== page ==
20 years after first all-race elections, divide between rich and poor remains
While there has been a dramatic rise in the middle class, divide between rich and poor remains
Associated Press in Johannesburg
"How can you describe falling in love?"
That is how retired archbishop Desmond Tutu recalled voting in South Africa's first all-race elections on April 27, 1994, an exultant moment when the nation's majority blacks and other oppressed groups broke the shackles of white rule.
But as South Africa marked the 20th anniversary of multiracial democracy yesterday, the achievements and soaring expectations of what was dubbed a "rainbow nation" have been tempered by a different inequality - the yawning gulf between rich and poor.
This uneven narrative will shape elections on May 7 that are likely to result in the ruling African National Congress (ANC) - which led the fight against apartheid and has dominated politics since its demise - returning to power with a smaller majority, reflecting a growing discontent with the party.
One candidate is Julius Malema, the expelled head of the ANC's youth league and now leader of an upstart party that wants to redistribute wealth. Malema, who wears a red beret on the campaign trail, has criticised the government as elitist, saying real freedom will only come when the poor own a fair share of the land.
In an echo of the apartheid era, many cities feature crowded clusters of shacks and lush suburbs with homes behind high walls topped by electric fencing.
The income gap can be stark. In Johannesburg, beggars stand at many intersections in affluent areas. Last week, one black man stood before a passing stream of Mercedes, BMWs and other luxury cars holding a sign that read: "Help me please. I'm starving. Anything I can accept. God bless you."
On Wednesday, President Jacob Zuma spoke to members of the Afrikaner community, which dominated South Africa during apartheid, about the need "to heal the divisions of the past" but also referred to white domination of the economy, a result of efforts to ensure a smooth power transition 20 years ago.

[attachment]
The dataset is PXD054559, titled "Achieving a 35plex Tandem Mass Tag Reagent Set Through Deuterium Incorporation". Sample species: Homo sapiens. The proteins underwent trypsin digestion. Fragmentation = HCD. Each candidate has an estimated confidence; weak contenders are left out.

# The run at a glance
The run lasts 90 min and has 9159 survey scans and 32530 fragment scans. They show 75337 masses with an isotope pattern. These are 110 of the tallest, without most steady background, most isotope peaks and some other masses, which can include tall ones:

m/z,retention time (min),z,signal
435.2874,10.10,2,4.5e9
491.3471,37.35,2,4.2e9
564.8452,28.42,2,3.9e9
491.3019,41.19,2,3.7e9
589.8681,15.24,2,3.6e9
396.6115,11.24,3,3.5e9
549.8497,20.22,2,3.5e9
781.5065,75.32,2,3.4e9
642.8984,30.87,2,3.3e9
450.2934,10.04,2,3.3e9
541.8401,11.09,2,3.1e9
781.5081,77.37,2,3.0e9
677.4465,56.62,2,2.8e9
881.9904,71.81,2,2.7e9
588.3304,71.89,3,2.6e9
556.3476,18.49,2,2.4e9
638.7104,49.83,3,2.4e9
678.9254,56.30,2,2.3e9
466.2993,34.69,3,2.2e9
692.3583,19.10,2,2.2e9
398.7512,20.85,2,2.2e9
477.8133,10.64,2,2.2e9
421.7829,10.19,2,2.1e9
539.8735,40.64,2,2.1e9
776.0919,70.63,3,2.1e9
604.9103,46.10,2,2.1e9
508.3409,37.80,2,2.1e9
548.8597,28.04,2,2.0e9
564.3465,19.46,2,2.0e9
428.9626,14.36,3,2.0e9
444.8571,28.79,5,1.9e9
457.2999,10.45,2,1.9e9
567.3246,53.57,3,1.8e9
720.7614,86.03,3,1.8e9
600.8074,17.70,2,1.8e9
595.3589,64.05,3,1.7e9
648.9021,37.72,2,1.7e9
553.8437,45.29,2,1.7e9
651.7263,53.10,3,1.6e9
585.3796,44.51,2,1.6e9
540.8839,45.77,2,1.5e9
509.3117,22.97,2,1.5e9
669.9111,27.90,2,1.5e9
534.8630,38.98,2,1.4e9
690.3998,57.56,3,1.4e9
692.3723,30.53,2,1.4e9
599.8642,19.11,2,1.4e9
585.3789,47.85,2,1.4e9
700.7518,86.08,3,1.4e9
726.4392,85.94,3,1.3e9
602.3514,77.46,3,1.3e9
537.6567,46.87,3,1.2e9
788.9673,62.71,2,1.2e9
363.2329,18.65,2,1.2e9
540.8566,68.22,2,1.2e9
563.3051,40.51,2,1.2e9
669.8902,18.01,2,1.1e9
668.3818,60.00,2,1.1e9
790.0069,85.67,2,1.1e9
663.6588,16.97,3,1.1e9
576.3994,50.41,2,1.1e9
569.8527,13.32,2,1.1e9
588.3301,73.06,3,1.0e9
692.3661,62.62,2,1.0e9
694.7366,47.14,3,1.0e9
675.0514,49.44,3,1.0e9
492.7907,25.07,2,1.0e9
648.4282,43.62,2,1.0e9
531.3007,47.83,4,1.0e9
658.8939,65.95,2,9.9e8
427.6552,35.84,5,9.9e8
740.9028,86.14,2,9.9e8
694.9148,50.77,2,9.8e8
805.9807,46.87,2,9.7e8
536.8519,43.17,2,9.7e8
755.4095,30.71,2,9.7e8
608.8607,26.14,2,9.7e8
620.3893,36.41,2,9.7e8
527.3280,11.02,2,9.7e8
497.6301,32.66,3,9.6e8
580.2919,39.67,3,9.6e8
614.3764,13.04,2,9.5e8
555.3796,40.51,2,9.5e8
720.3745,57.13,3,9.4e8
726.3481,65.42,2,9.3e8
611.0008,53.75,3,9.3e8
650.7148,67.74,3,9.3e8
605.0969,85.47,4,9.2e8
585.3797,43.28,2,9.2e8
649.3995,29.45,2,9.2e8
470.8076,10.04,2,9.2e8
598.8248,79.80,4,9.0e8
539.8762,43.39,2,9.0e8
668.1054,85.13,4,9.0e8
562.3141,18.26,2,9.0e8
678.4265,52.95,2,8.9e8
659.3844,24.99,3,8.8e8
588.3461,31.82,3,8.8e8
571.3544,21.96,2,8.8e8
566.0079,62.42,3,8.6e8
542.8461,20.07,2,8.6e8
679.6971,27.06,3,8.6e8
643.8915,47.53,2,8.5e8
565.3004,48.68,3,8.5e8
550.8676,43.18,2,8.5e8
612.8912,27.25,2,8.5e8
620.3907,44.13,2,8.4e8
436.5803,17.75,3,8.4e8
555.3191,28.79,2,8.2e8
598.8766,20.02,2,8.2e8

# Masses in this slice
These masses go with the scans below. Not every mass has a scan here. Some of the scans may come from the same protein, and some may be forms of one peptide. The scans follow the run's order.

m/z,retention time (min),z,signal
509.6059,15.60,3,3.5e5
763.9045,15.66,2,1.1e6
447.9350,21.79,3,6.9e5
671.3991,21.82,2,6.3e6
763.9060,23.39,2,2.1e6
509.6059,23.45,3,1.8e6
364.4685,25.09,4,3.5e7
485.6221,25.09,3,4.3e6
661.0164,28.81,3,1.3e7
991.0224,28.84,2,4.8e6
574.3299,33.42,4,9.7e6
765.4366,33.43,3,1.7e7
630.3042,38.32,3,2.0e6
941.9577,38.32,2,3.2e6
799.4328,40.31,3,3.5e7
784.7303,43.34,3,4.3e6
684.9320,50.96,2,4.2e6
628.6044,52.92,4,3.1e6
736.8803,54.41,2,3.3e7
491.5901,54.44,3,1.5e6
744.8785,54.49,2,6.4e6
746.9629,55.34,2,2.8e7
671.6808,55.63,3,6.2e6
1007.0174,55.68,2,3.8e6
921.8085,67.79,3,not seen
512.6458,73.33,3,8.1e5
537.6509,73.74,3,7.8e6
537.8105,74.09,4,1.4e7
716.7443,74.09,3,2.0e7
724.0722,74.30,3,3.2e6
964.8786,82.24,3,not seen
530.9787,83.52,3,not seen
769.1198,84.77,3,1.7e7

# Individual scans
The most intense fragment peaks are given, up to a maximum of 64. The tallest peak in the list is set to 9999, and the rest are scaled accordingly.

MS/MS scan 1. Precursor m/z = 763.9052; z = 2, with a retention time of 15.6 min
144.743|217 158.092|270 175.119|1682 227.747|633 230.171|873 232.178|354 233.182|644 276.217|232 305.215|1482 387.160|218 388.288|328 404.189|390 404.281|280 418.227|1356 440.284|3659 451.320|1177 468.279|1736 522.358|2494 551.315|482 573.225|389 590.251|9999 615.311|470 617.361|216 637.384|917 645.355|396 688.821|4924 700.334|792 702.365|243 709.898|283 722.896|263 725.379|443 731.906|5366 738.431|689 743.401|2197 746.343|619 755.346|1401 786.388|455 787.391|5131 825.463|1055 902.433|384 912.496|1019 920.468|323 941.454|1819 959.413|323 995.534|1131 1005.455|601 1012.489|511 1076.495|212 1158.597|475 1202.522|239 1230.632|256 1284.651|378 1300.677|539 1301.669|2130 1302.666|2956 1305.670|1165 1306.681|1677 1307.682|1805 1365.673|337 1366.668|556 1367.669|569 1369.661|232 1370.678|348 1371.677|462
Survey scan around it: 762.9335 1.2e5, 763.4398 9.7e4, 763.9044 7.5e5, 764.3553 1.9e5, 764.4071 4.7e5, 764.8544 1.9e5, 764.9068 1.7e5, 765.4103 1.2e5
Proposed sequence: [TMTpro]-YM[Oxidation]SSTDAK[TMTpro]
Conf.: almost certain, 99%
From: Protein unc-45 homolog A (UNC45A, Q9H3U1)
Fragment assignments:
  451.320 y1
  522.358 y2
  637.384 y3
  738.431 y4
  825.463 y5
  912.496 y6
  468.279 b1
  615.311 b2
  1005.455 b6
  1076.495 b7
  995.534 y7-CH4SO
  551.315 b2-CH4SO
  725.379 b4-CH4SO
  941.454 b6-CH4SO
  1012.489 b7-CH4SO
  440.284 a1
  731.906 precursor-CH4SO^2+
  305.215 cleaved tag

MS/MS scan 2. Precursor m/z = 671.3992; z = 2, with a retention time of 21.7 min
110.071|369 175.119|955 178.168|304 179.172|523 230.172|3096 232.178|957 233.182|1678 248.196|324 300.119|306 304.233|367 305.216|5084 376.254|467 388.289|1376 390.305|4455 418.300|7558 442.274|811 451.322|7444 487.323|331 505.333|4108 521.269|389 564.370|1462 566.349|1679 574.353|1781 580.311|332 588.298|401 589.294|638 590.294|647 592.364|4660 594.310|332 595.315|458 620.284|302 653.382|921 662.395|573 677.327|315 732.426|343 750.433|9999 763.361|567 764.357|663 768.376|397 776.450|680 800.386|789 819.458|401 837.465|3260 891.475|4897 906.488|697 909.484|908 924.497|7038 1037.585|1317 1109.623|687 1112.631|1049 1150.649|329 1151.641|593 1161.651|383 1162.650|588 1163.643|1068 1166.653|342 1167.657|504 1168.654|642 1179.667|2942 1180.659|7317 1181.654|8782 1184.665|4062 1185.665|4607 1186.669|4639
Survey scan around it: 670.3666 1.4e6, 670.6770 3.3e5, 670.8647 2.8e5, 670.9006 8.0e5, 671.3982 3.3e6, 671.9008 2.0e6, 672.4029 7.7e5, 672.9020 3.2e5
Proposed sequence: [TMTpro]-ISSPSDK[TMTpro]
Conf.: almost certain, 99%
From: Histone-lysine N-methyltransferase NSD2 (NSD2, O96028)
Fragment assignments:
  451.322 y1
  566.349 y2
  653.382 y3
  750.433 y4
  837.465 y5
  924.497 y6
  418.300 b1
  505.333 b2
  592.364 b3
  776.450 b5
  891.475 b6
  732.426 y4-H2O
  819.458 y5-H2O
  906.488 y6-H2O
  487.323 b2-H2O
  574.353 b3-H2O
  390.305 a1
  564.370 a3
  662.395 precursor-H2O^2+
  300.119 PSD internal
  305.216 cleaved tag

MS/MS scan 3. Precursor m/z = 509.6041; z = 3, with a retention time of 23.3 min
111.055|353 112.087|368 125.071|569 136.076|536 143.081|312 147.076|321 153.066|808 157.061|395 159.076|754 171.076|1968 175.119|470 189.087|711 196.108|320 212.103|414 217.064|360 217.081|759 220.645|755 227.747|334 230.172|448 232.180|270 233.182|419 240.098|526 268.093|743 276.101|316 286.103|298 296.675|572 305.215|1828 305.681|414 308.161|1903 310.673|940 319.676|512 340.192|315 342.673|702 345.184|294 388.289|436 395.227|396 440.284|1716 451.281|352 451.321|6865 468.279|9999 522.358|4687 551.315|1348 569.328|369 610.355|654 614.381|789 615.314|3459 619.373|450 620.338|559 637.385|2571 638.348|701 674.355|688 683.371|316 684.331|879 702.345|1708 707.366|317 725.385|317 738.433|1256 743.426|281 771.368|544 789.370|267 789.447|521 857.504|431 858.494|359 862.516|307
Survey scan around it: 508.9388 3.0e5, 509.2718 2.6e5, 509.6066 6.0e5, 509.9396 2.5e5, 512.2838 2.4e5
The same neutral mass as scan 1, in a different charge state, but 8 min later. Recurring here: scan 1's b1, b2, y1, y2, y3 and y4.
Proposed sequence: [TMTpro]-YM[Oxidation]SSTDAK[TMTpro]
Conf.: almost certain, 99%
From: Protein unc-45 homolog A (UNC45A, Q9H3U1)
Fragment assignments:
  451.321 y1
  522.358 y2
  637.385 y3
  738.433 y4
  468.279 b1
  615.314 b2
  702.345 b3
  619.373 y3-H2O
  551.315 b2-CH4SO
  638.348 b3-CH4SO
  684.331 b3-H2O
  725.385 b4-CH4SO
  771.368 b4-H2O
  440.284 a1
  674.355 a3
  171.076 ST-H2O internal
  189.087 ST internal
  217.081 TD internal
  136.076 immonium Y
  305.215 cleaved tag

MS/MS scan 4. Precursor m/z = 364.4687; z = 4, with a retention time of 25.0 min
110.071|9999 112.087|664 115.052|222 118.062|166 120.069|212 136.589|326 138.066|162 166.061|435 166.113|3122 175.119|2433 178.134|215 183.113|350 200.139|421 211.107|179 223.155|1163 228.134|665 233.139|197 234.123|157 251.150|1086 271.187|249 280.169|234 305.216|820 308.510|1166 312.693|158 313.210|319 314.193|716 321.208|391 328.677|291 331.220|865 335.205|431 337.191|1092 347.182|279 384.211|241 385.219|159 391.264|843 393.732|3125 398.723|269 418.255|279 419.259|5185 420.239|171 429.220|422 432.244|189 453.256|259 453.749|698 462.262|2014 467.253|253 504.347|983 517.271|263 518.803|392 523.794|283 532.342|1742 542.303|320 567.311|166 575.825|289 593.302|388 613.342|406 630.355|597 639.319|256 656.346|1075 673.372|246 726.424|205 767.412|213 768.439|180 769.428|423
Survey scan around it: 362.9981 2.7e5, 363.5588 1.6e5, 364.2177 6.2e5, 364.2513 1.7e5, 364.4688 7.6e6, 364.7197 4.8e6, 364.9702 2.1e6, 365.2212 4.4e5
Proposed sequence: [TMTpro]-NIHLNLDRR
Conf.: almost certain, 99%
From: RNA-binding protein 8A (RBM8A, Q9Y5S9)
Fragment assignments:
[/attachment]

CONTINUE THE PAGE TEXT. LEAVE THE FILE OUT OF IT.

Amid the persistent economic disparities, Zuma has been criticised for having more than US$20 million in state funds spent on upgrading his private rural home. The state watchdog agency concluded that he inappropriately benefited and should pay back some of the money.
Still, many black families have moved into the formerly all-white suburbs. And where just a few years ago trendy restaurants were notable for having an all-white clientele and all-black service staff, they are today much more integrated.
A Goldman Sachs report said that since 1994, gross domestic product has increased nearly threefold to US$400 billion, noted a "dramatic" rise in the middle class and an increase in the number of needy people receiving monthly cash grants from 2.4 million to 16.1 million. But it also cited threats to growth including a lack of skilled workers, persistent labour unrest and a decline of productivity in mining.
The government says 86 per cent of South African households now have access to electricity, compared to just over half in 1994, and that more than 95 per cent of households have access to a basic supply of clean water, compared to about 50 per cent 20 years ago.
The accomplishments started with the eradication of a system that denied basic rights to most of the population, with a suffocating combination of violence and racist laws that made South Africa an international pariah. Images of long, curling lines of South Africans waiting peacefully to vote in 1994 inspired the world.
The fact that South Africa could even celebrate 20 years of democracy was "a heck of an achievement", said Tutu.